As you can see this definition includes all property at the time the case is filed to be listed in the bankruptcy schedules. In the Goldstein case one of the issues was whether the right to sue their mortgage companies arose prior to the chapter 7 bankruptcy case being filed. Of course the Goldstein’s bankruptcy attorney argued the right to sue arose after the case was filed. The mortgage companies bankruptcy lawyers argued the claims arose before the chapter 7 case was filed.
Goldstein v. Alberta P. Stahl, Chapter 7 Trustee; Wells Fargo and Bank of America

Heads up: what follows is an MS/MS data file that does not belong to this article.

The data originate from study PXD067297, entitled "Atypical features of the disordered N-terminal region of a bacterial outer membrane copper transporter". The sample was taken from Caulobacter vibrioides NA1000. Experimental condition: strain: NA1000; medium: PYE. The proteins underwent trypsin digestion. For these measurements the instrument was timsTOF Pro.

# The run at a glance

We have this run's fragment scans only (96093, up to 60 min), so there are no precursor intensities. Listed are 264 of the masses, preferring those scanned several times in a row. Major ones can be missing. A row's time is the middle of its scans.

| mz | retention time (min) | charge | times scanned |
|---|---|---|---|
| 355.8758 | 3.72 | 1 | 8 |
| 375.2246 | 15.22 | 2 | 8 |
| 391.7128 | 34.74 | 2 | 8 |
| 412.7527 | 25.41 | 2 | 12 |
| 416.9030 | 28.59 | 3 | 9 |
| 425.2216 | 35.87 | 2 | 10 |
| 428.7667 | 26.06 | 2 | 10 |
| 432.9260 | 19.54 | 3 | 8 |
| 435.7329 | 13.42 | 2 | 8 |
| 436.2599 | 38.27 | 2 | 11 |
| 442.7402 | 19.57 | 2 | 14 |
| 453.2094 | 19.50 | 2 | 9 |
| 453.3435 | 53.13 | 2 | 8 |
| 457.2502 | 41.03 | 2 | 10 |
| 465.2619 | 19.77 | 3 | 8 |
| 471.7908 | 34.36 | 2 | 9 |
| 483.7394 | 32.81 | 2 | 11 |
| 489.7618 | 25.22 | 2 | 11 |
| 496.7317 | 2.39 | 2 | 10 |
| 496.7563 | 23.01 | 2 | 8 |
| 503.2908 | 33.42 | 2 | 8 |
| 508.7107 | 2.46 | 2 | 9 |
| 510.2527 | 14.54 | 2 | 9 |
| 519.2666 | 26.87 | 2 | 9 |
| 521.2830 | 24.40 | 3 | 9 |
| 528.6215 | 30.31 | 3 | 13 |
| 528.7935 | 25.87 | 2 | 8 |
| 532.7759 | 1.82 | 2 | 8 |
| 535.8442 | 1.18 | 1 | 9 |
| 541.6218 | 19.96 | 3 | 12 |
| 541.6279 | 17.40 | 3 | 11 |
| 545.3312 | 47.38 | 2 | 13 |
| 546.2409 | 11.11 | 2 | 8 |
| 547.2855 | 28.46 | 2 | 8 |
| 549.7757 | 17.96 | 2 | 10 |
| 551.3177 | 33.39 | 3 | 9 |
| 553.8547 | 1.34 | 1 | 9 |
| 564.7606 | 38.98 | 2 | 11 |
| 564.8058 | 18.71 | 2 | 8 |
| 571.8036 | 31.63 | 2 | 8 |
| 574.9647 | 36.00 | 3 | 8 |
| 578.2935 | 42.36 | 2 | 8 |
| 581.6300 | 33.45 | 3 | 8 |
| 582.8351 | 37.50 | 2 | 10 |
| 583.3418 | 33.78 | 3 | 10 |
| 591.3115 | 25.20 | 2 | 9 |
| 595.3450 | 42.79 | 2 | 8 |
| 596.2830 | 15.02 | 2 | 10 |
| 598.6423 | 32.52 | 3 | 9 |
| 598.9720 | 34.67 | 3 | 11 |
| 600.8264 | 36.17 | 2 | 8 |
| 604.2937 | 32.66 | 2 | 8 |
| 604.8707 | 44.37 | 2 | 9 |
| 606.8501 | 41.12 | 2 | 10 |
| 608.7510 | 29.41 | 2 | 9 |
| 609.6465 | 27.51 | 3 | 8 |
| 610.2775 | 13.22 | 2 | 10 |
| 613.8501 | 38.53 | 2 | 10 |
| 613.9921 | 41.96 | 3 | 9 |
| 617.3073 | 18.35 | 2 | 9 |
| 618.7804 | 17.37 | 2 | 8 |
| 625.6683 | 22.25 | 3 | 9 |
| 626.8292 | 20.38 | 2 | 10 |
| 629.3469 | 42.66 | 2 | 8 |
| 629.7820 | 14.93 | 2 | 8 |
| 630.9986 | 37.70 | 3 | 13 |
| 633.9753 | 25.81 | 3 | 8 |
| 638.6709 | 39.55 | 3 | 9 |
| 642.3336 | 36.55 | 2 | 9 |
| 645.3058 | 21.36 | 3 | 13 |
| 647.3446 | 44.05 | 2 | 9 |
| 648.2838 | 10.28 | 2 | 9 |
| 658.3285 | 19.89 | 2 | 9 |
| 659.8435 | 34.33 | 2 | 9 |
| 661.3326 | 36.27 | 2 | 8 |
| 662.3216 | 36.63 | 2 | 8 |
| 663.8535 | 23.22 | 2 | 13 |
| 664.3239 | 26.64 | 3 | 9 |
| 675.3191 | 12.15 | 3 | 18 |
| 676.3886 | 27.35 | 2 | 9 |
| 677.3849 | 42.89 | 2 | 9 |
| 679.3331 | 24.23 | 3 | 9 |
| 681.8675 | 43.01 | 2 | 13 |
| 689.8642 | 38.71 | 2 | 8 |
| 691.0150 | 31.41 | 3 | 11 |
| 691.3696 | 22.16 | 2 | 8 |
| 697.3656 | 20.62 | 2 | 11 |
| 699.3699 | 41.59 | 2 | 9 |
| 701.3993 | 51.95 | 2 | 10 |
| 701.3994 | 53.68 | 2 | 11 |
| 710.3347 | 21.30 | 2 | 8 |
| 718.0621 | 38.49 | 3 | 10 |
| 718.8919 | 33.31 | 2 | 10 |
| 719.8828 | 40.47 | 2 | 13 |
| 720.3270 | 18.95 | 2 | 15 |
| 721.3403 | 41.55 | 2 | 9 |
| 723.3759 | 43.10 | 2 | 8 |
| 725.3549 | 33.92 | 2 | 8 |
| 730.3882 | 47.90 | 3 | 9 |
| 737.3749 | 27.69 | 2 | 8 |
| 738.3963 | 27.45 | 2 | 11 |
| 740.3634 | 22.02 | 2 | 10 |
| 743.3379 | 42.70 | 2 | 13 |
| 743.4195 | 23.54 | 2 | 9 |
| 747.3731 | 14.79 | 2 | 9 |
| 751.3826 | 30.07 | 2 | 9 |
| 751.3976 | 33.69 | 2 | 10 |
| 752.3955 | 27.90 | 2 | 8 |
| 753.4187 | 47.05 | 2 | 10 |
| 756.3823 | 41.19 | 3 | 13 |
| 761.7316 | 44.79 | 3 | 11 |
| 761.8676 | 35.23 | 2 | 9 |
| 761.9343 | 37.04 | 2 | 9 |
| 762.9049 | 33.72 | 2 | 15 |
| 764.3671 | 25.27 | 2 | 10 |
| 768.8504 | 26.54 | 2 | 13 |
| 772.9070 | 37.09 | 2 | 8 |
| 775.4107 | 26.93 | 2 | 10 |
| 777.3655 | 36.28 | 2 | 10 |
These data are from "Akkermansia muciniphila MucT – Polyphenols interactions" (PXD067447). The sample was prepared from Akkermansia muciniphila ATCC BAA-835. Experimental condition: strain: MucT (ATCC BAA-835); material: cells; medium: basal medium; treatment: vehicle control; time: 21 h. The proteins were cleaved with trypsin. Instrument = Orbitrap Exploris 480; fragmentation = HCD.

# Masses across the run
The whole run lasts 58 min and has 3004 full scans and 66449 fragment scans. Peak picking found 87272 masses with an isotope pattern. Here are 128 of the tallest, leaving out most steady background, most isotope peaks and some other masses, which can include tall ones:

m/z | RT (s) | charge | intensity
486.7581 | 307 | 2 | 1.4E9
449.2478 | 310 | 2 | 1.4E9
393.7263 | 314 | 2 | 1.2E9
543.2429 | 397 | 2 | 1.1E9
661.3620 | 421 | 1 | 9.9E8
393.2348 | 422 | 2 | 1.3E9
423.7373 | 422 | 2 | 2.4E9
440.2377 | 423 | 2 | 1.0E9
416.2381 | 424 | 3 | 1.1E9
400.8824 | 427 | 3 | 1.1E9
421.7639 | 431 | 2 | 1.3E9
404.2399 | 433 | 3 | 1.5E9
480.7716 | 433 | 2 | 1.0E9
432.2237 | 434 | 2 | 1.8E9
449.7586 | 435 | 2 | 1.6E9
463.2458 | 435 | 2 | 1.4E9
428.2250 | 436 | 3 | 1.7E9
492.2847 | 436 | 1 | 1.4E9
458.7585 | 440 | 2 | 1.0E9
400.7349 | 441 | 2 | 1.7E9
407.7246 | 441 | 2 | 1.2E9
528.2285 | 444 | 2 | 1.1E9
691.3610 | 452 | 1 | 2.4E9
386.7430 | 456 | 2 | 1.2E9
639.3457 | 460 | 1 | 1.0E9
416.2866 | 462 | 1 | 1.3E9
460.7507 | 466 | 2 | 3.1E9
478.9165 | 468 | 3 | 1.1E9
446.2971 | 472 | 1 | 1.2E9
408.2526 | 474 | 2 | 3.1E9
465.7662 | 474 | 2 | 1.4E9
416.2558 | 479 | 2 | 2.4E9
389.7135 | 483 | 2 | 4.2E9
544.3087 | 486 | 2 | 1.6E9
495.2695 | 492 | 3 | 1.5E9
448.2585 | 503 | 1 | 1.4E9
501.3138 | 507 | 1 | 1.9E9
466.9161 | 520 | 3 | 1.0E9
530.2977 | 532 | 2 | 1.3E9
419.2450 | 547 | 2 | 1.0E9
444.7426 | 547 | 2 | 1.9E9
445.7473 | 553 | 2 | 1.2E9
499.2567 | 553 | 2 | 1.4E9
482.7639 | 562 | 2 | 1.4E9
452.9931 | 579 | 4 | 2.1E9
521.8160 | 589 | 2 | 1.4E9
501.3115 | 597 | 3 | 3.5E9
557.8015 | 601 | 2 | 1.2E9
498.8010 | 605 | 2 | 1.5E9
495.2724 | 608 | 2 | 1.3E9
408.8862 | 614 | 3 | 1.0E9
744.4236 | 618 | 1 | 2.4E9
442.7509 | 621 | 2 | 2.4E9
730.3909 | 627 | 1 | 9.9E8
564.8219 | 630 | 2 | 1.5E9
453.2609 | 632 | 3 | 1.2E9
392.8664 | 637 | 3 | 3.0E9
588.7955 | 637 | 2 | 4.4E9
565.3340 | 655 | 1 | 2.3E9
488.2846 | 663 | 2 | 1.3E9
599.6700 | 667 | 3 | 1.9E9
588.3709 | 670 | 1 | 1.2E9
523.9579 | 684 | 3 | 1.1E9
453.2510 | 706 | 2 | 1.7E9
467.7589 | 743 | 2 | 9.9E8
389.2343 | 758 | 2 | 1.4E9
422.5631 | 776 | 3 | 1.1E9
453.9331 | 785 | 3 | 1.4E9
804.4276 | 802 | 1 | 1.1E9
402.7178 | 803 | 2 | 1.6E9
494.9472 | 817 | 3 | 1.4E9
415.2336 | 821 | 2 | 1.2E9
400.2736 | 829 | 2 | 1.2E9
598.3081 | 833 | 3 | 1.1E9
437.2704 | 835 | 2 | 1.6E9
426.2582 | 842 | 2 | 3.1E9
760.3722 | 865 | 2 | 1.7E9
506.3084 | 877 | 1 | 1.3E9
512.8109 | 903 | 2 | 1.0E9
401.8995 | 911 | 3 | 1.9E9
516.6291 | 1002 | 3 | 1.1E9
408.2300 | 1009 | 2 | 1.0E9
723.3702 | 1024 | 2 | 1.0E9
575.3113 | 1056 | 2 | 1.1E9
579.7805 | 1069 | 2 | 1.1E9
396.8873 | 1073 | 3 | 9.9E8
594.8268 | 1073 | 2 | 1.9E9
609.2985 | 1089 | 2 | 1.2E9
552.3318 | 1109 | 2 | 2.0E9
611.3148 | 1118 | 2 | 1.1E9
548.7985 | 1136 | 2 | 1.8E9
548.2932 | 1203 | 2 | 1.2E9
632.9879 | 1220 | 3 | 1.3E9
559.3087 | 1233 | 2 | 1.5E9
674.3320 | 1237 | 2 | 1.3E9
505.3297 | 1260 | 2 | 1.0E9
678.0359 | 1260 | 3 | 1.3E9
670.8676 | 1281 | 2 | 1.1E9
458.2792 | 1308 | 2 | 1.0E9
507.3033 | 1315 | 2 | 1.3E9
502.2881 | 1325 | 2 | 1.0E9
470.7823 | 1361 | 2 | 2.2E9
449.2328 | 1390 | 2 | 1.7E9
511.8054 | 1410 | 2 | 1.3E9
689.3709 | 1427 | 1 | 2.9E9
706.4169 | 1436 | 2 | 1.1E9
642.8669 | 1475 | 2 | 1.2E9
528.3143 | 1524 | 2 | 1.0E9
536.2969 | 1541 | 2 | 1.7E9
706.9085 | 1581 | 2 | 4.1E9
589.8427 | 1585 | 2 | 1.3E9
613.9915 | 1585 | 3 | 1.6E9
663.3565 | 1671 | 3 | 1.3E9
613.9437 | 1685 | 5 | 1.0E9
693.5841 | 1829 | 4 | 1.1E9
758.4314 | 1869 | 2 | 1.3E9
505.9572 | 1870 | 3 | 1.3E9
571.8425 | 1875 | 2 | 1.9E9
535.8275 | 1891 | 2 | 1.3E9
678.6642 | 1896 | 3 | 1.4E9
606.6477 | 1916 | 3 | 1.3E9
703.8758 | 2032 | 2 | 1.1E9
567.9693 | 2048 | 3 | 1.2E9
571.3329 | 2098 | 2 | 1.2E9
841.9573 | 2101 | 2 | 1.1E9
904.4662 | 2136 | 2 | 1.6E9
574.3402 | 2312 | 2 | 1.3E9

Long story short the bankruptcy filer’s in this case, the Goldstein’s, applied for a loan modification prior to filing for relief under chapter 7 of the Bankruptcy Code. They fulfilled the terms of the temporary loan modification but their mortgage company never provided them a permanent loan modification. The Goldstein’s paid over $22,000 in mortgage payments in reliance upon their mortgage companies offer to modify their mortgage though. This is the claim the Goldstein’s allegedly had at the time their chapter 7 case was filed against their mortgage companies. For whatever reason the Goldstein’s did not list this claim in their bankruptcy schedules and their case was discharged and closed. The Goldstein’s then sued their mortgage companies for the mortgage payments and other causes of action. Their mortgage companies used the defense that the claim was not listed in their bankruptcy schedules so the claim was actually still property of the bankruptcy estate and could not be pursued by the Goldstein’s. The Goldstein’s then reopened their bankruptcy case to add the claim to their schedules. As part of reopening the bankruptcy case a chapter 7 trustee was appointed to the case again. The Goldstein’s mortgage companies then entered in to negotiations for the settlement of the claim with the chapter 7 trustee and sought to extend the deadline for the chapter 7 case to close again. Eventually the chapter 7 trustee filed a motion to compromise the claims or sell the claim free and clear. The Goldstein’s opposed arguing the claims did not become complete until their mortgage companies denied the permanent loan modification two weeks after the bankruptcy case was filed. Given that the claims should not be part of the bankruptcy estate. The bankruptcy court held the alleged breach by the mortgage companies was before the bankruptcy case was filed when they failed to grant a permanent loan modification. To determine when a cause of action accrues, and therefore whether it accrued pre-bankruptcy and is an estate asset, the Court looks to state law.” Boland v. Crum (In re Brown), 363 B.R. 591, 605 (Bankr. D. Mont. 2007) Under California law a cause of action accrues upon the occurrence of the last element essential to the cause of action.” Howard Jarvis Taxpayers Assn. v. City of La Habra, 25 Cal. 4th 809, 815 (2001) The Ninth Circuit Bankruptcy Appellate Panel upheld the bankruptcy court’s ruling that the claims are property of the estate. The panel noted that the third mortgage payment was made by the Goldstein’s prepetition and that is when they could have brought their lawsuit at that time.